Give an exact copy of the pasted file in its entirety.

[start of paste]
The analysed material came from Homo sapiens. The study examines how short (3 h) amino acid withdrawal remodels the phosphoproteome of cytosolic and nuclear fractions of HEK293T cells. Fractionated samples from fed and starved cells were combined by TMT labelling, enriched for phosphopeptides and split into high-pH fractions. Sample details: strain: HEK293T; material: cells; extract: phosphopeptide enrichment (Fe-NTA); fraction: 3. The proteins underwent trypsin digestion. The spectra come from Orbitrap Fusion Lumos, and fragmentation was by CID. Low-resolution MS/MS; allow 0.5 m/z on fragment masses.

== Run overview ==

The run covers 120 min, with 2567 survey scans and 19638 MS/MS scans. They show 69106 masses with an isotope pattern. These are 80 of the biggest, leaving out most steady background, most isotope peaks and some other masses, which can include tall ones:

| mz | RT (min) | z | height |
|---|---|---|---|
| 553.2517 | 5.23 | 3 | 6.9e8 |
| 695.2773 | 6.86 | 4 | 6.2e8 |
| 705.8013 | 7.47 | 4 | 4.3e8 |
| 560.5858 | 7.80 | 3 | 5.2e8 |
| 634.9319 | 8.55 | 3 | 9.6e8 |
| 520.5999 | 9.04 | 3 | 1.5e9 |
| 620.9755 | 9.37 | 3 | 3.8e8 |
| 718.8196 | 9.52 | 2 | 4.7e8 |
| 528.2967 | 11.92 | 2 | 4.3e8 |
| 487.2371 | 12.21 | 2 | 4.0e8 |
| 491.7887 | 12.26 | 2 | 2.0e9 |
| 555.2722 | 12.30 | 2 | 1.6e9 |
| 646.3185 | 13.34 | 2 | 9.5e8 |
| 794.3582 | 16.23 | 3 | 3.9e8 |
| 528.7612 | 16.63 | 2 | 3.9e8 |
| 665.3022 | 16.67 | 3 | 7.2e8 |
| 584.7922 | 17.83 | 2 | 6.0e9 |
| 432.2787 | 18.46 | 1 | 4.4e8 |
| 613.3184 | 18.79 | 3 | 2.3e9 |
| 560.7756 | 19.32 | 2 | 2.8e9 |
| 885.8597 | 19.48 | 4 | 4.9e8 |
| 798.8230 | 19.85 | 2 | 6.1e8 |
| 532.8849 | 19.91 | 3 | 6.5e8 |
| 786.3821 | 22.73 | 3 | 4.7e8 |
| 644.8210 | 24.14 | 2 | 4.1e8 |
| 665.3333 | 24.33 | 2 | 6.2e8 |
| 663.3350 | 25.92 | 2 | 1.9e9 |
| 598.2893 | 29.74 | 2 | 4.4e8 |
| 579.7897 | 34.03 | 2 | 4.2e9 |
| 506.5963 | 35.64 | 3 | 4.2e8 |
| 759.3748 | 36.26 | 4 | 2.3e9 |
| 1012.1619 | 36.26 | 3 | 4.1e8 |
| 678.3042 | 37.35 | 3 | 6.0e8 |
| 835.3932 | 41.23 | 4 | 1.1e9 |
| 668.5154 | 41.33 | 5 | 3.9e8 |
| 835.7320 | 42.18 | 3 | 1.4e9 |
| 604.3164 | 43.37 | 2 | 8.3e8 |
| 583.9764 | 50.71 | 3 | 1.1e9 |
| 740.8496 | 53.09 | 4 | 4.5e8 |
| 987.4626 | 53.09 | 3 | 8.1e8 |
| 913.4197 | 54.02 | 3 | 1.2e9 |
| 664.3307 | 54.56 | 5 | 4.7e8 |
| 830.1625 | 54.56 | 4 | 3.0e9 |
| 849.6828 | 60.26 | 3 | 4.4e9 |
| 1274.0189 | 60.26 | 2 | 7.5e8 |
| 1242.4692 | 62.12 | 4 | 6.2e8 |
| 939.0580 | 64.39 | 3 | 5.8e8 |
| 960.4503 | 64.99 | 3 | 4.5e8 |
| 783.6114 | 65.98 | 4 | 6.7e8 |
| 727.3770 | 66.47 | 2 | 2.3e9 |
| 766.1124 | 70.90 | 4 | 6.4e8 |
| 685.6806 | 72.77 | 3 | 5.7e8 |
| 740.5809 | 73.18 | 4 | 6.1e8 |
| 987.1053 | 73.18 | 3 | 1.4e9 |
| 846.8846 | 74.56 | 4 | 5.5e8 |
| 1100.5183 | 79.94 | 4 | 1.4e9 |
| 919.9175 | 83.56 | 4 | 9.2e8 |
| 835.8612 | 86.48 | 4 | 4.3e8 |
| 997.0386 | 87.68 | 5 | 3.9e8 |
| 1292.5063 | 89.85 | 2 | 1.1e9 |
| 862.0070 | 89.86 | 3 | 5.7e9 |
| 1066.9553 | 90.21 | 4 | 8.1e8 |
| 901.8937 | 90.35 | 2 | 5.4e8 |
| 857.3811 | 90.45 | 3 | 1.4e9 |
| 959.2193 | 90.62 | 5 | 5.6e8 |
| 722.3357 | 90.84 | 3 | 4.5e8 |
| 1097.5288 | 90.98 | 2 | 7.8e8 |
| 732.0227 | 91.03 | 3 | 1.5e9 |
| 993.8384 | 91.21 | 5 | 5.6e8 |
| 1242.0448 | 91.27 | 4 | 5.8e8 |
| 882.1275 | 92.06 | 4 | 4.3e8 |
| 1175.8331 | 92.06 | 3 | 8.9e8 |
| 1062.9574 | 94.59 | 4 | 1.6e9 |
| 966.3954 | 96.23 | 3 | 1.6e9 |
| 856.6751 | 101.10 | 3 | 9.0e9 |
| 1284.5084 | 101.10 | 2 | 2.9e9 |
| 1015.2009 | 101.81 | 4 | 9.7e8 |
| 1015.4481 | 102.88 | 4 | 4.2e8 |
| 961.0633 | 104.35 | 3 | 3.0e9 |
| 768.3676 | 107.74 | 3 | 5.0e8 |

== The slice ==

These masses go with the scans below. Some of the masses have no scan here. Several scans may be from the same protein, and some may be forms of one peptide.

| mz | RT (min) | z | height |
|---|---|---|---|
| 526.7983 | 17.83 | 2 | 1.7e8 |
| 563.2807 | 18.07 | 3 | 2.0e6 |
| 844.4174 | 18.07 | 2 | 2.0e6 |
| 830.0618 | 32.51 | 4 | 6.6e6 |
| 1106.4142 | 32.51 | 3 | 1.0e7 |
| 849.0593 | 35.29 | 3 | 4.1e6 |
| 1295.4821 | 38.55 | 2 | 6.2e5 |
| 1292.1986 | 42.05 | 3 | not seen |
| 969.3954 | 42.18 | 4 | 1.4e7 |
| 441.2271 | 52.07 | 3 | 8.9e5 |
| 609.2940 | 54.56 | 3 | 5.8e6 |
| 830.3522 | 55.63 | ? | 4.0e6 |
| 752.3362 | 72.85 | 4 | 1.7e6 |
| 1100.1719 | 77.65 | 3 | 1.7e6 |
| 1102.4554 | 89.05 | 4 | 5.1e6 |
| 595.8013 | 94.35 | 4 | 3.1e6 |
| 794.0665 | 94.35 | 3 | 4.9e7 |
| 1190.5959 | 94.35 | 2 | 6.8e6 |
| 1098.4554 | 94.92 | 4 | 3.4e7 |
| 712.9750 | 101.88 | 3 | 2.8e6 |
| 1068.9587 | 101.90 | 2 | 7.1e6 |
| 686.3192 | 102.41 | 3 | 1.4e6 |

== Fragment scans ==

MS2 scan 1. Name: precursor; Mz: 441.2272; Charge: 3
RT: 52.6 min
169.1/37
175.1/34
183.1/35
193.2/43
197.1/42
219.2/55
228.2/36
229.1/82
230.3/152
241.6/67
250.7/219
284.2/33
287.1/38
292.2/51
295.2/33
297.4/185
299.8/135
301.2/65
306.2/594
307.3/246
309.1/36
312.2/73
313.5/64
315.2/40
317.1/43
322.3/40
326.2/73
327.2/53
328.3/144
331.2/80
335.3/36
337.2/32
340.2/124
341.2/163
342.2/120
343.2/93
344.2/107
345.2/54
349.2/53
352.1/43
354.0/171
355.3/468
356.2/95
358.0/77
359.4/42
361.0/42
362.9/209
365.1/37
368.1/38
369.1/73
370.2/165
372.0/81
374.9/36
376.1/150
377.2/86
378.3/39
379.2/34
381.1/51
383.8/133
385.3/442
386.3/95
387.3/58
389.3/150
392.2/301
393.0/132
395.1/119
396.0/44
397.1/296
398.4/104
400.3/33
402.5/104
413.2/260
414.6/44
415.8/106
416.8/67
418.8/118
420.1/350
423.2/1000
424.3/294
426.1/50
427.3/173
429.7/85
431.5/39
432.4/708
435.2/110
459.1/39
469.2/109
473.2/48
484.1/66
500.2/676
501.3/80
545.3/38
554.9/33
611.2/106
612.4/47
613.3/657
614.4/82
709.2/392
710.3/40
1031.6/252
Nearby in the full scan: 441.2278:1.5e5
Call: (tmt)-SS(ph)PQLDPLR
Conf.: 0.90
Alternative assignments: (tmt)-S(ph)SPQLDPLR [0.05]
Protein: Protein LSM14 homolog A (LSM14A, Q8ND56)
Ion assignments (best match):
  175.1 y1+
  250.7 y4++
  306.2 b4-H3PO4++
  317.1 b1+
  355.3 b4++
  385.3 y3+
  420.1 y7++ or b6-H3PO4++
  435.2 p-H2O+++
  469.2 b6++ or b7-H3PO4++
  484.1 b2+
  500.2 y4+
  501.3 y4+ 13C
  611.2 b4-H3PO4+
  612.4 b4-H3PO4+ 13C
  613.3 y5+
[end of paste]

The analysed material came from Homo sapiens. The study examines how short (3 h) amino acid withdrawal remodels the phosphoproteome of cytosolic and nuclear fractions of HEK293T cells. Fractionated samples from fed and starved cells were combined by TMT labelling, enriched for phosphopeptides and split into high-pH fractions. Sample details: strain: HEK293T; material: cells; extract: phosphopeptide enrichment (Fe-NTA); fraction: 3. The proteins underwent trypsin digestion. The spectra come from Orbitrap Fusion Lumos, and fragmentation was by CID. Low-resolution MS/MS; allow 0.5 m/z on fragment masses.

== Run overview ==

The run covers 120 min, with 2567 survey scans and 19638 MS/MS scans. They show 69106 masses with an isotope pattern. These are 80 of the biggest, leaving out most steady background, most isotope peaks and some other masses, which can include tall ones:

| mz | RT (min) | z | height |
|---|---|---|---|
| 553.2517 | 5.23 | 3 | 6.9e8 |
| 695.2773 | 6.86 | 4 | 6.2e8 |
| 705.8013 | 7.47 | 4 | 4.3e8 |
| 560.5858 | 7.80 | 3 | 5.2e8 |
| 634.9319 | 8.55 | 3 | 9.6e8 |
| 520.5999 | 9.04 | 3 | 1.5e9 |
| 620.9755 | 9.37 | 3 | 3.8e8 |
| 718.8196 | 9.52 | 2 | 4.7e8 |
| 528.2967 | 11.92 | 2 | 4.3e8 |
| 487.2371 | 12.21 | 2 | 4.0e8 |
| 491.7887 | 12.26 | 2 | 2.0e9 |
| 555.2722 | 12.30 | 2 | 1.6e9 |
| 646.3185 | 13.34 | 2 | 9.5e8 |
| 794.3582 | 16.23 | 3 | 3.9e8 |
| 528.7612 | 16.63 | 2 | 3.9e8 |
| 665.3022 | 16.67 | 3 | 7.2e8 |
| 584.7922 | 17.83 | 2 | 6.0e9 |
| 432.2787 | 18.46 | 1 | 4.4e8 |
| 613.3184 | 18.79 | 3 | 2.3e9 |
| 560.7756 | 19.32 | 2 | 2.8e9 |
| 885.8597 | 19.48 | 4 | 4.9e8 |
| 798.8230 | 19.85 | 2 | 6.1e8 |
| 532.8849 | 19.91 | 3 | 6.5e8 |
| 786.3821 | 22.73 | 3 | 4.7e8 |
| 644.8210 | 24.14 | 2 | 4.1e8 |
| 665.3333 | 24.33 | 2 | 6.2e8 |
| 663.3350 | 25.92 | 2 | 1.9e9 |
| 598.2893 | 29.74 | 2 | 4.4e8 |
| 579.7897 | 34.03 | 2 | 4.2e9 |
| 506.5963 | 35.64 | 3 | 4.2e8 |
| 759.3748 | 36.26 | 4 | 2.3e9 |
| 1012.1619 | 36.26 | 3 | 4.1e8 |
| 678.3042 | 37.35 | 3 | 6.0e8 |
| 835.3932 | 41.23 | 4 | 1.1e9 |
| 668.5154 | 41.33 | 5 | 3.9e8 |
| 835.7320 | 42.18 | 3 | 1.4e9 |
| 604.3164 | 43.37 | 2 | 8.3e8 |
| 583.9764 | 50.71 | 3 | 1.1e9 |
| 740.8496 | 53.09 | 4 | 4.5e8 |
| 987.4626 | 53.09 | 3 | 8.1e8 |
| 913.4197 | 54.02 | 3 | 1.2e9 |
| 664.3307 | 54.56 | 5 | 4.7e8 |
| 830.1625 | 54.56 | 4 | 3.0e9 |
| 849.6828 | 60.26 | 3 | 4.4e9 |
| 1274.0189 | 60.26 | 2 | 7.5e8 |
| 1242.4692 | 62.12 | 4 | 6.2e8 |
| 939.0580 | 64.39 | 3 | 5.8e8 |
| 960.4503 | 64.99 | 3 | 4.5e8 |
| 783.6114 | 65.98 | 4 | 6.7e8 |
| 727.3770 | 66.47 | 2 | 2.3e9 |
| 766.1124 | 70.90 | 4 | 6.4e8 |
| 685.6806 | 72.77 | 3 | 5.7e8 |
| 740.5809 | 73.18 | 4 | 6.1e8 |
| 987.1053 | 73.18 | 3 | 1.4e9 |
| 846.8846 | 74.56 | 4 | 5.5e8 |
| 1100.5183 | 79.94 | 4 | 1.4e9 |
| 919.9175 | 83.56 | 4 | 9.2e8 |
| 835.8612 | 86.48 | 4 | 4.3e8 |
| 997.0386 | 87.68 | 5 | 3.9e8 |
| 1292.5063 | 89.85 | 2 | 1.1e9 |
| 862.0070 | 89.86 | 3 | 5.7e9 |
| 1066.9553 | 90.21 | 4 | 8.1e8 |
| 901.8937 | 90.35 | 2 | 5.4e8 |
| 857.3811 | 90.45 | 3 | 1.4e9 |
| 959.2193 | 90.62 | 5 | 5.6e8 |
| 722.3357 | 90.84 | 3 | 4.5e8 |
| 1097.5288 | 90.98 | 2 | 7.8e8 |
| 732.0227 | 91.03 | 3 | 1.5e9 |
| 993.8384 | 91.21 | 5 | 5.6e8 |
| 1242.0448 | 91.27 | 4 | 5.8e8 |
| 882.1275 | 92.06 | 4 | 4.3e8 |
| 1175.8331 | 92.06 | 3 | 8.9e8 |
| 1062.9574 | 94.59 | 4 | 1.6e9 |
| 966.3954 | 96.23 | 3 | 1.6e9 |
| 856.6751 | 101.10 | 3 | 9.0e9 |
| 1284.5084 | 101.10 | 2 | 2.9e9 |
| 1015.2009 | 101.81 | 4 | 9.7e8 |
| 1015.4481 | 102.88 | 4 | 4.2e8 |
| 961.0633 | 104.35 | 3 | 3.0e9 |
| 768.3676 | 107.74 | 3 | 5.0e8 |

== The slice ==

These masses go with the scans below. Some of the masses have no scan here. Several scans may be from the same protein, and some may be forms of one peptide.

| mz | RT (min) | z | height |
|---|---|---|---|
| 526.7983 | 17.83 | 2 | 1.7e8 |
| 563.2807 | 18.07 | 3 | 2.0e6 |
| 844.4174 | 18.07 | 2 | 2.0e6 |
| 830.0618 | 32.51 | 4 | 6.6e6 |
| 1106.4142 | 32.51 | 3 | 1.0e7 |
| 849.0593 | 35.29 | 3 | 4.1e6 |
| 1295.4821 | 38.55 | 2 | 6.2e5 |
| 1292.1986 | 42.05 | 3 | not seen |
| 969.3954 | 42.18 | 4 | 1.4e7 |
| 441.2271 | 52.07 | 3 | 8.9e5 |
| 609.2940 | 54.56 | 3 | 5.8e6 |
| 830.3522 | 55.63 | ? | 4.0e6 |
| 752.3362 | 72.85 | 4 | 1.7e6 |
| 1100.1719 | 77.65 | 3 | 1.7e6 |
| 1102.4554 | 89.05 | 4 | 5.1e6 |
| 595.8013 | 94.35 | 4 | 3.1e6 |
| 794.0665 | 94.35 | 3 | 4.9e7 |
| 1190.5959 | 94.35 | 2 | 6.8e6 |
| 1098.4554 | 94.92 | 4 | 3.4e7 |
| 712.9750 | 101.88 | 3 | 2.8e6 |
| 1068.9587 | 101.90 | 2 | 7.1e6 |
| 686.3192 | 102.41 | 3 | 1.4e6 |

== Fragment scans ==

MS2 scan 1. Name: precursor; Mz: 441.2272; Charge: 3
RT: 52.6 min
169.1/37
175.1/34
183.1/35
193.2/43
197.1/42
219.2/55
228.2/36
229.1/82
230.3/152
241.6/67
250.7/219
284.2/33
287.1/38
292.2/51
295.2/33
297.4/185
299.8/135
301.2/65
306.2/594
307.3/246
309.1/36
312.2/73
313.5/64
315.2/40
317.1/43
322.3/40
326.2/73
327.2/53
328.3/144
331.2/80
335.3/36
337.2/32
340.2/124
341.2/163
342.2/120
343.2/93
344.2/107
345.2/54
349.2/53
352.1/43
354.0/171
355.3/468
356.2/95
358.0/77
359.4/42
361.0/42
362.9/209
365.1/37
368.1/38
369.1/73
370.2/165
372.0/81
374.9/36
376.1/150
377.2/86
378.3/39
379.2/34
381.1/51
383.8/133
385.3/442
386.3/95
387.3/58
389.3/150
392.2/301
393.0/132
395.1/119
396.0/44
397.1/296
398.4/104
400.3/33
402.5/104
413.2/260
414.6/44
415.8/106
416.8/67
418.8/118
420.1/350
423.2/1000
424.3/294
426.1/50
427.3/173
429.7/85
431.5/39
432.4/708
435.2/110
459.1/39
469.2/109
473.2/48
484.1/66
500.2/676
501.3/80
545.3/38
554.9/33
611.2/106
612.4/47
613.3/657
614.4/82
709.2/392
710.3/40
1031.6/252
Nearby in the full scan: 441.2278:1.5e5
Call: (tmt)-SS(ph)PQLDPLR
Conf.: 0.90
Alternative assignments: (tmt)-S(ph)SPQLDPLR [0.05]
Protein: Protein LSM14 homolog A (LSM14A, Q8ND56)
Ion assignments (best match):
  175.1 y1+
  250.7 y4++
  306.2 b4-H3PO4++
  317.1 b1+
  355.3 b4++
  385.3 y3+
  420.1 y7++ or b6-H3PO4++
  435.2 p-H2O+++
  469.2 b6++ or b7-H3PO4++
  484.1 b2+
  500.2 y4+
  501.3 y4+ 13C
  611.2 b4-H3PO4+
  612.4 b4-H3PO4+ 13C
  613.3 y5+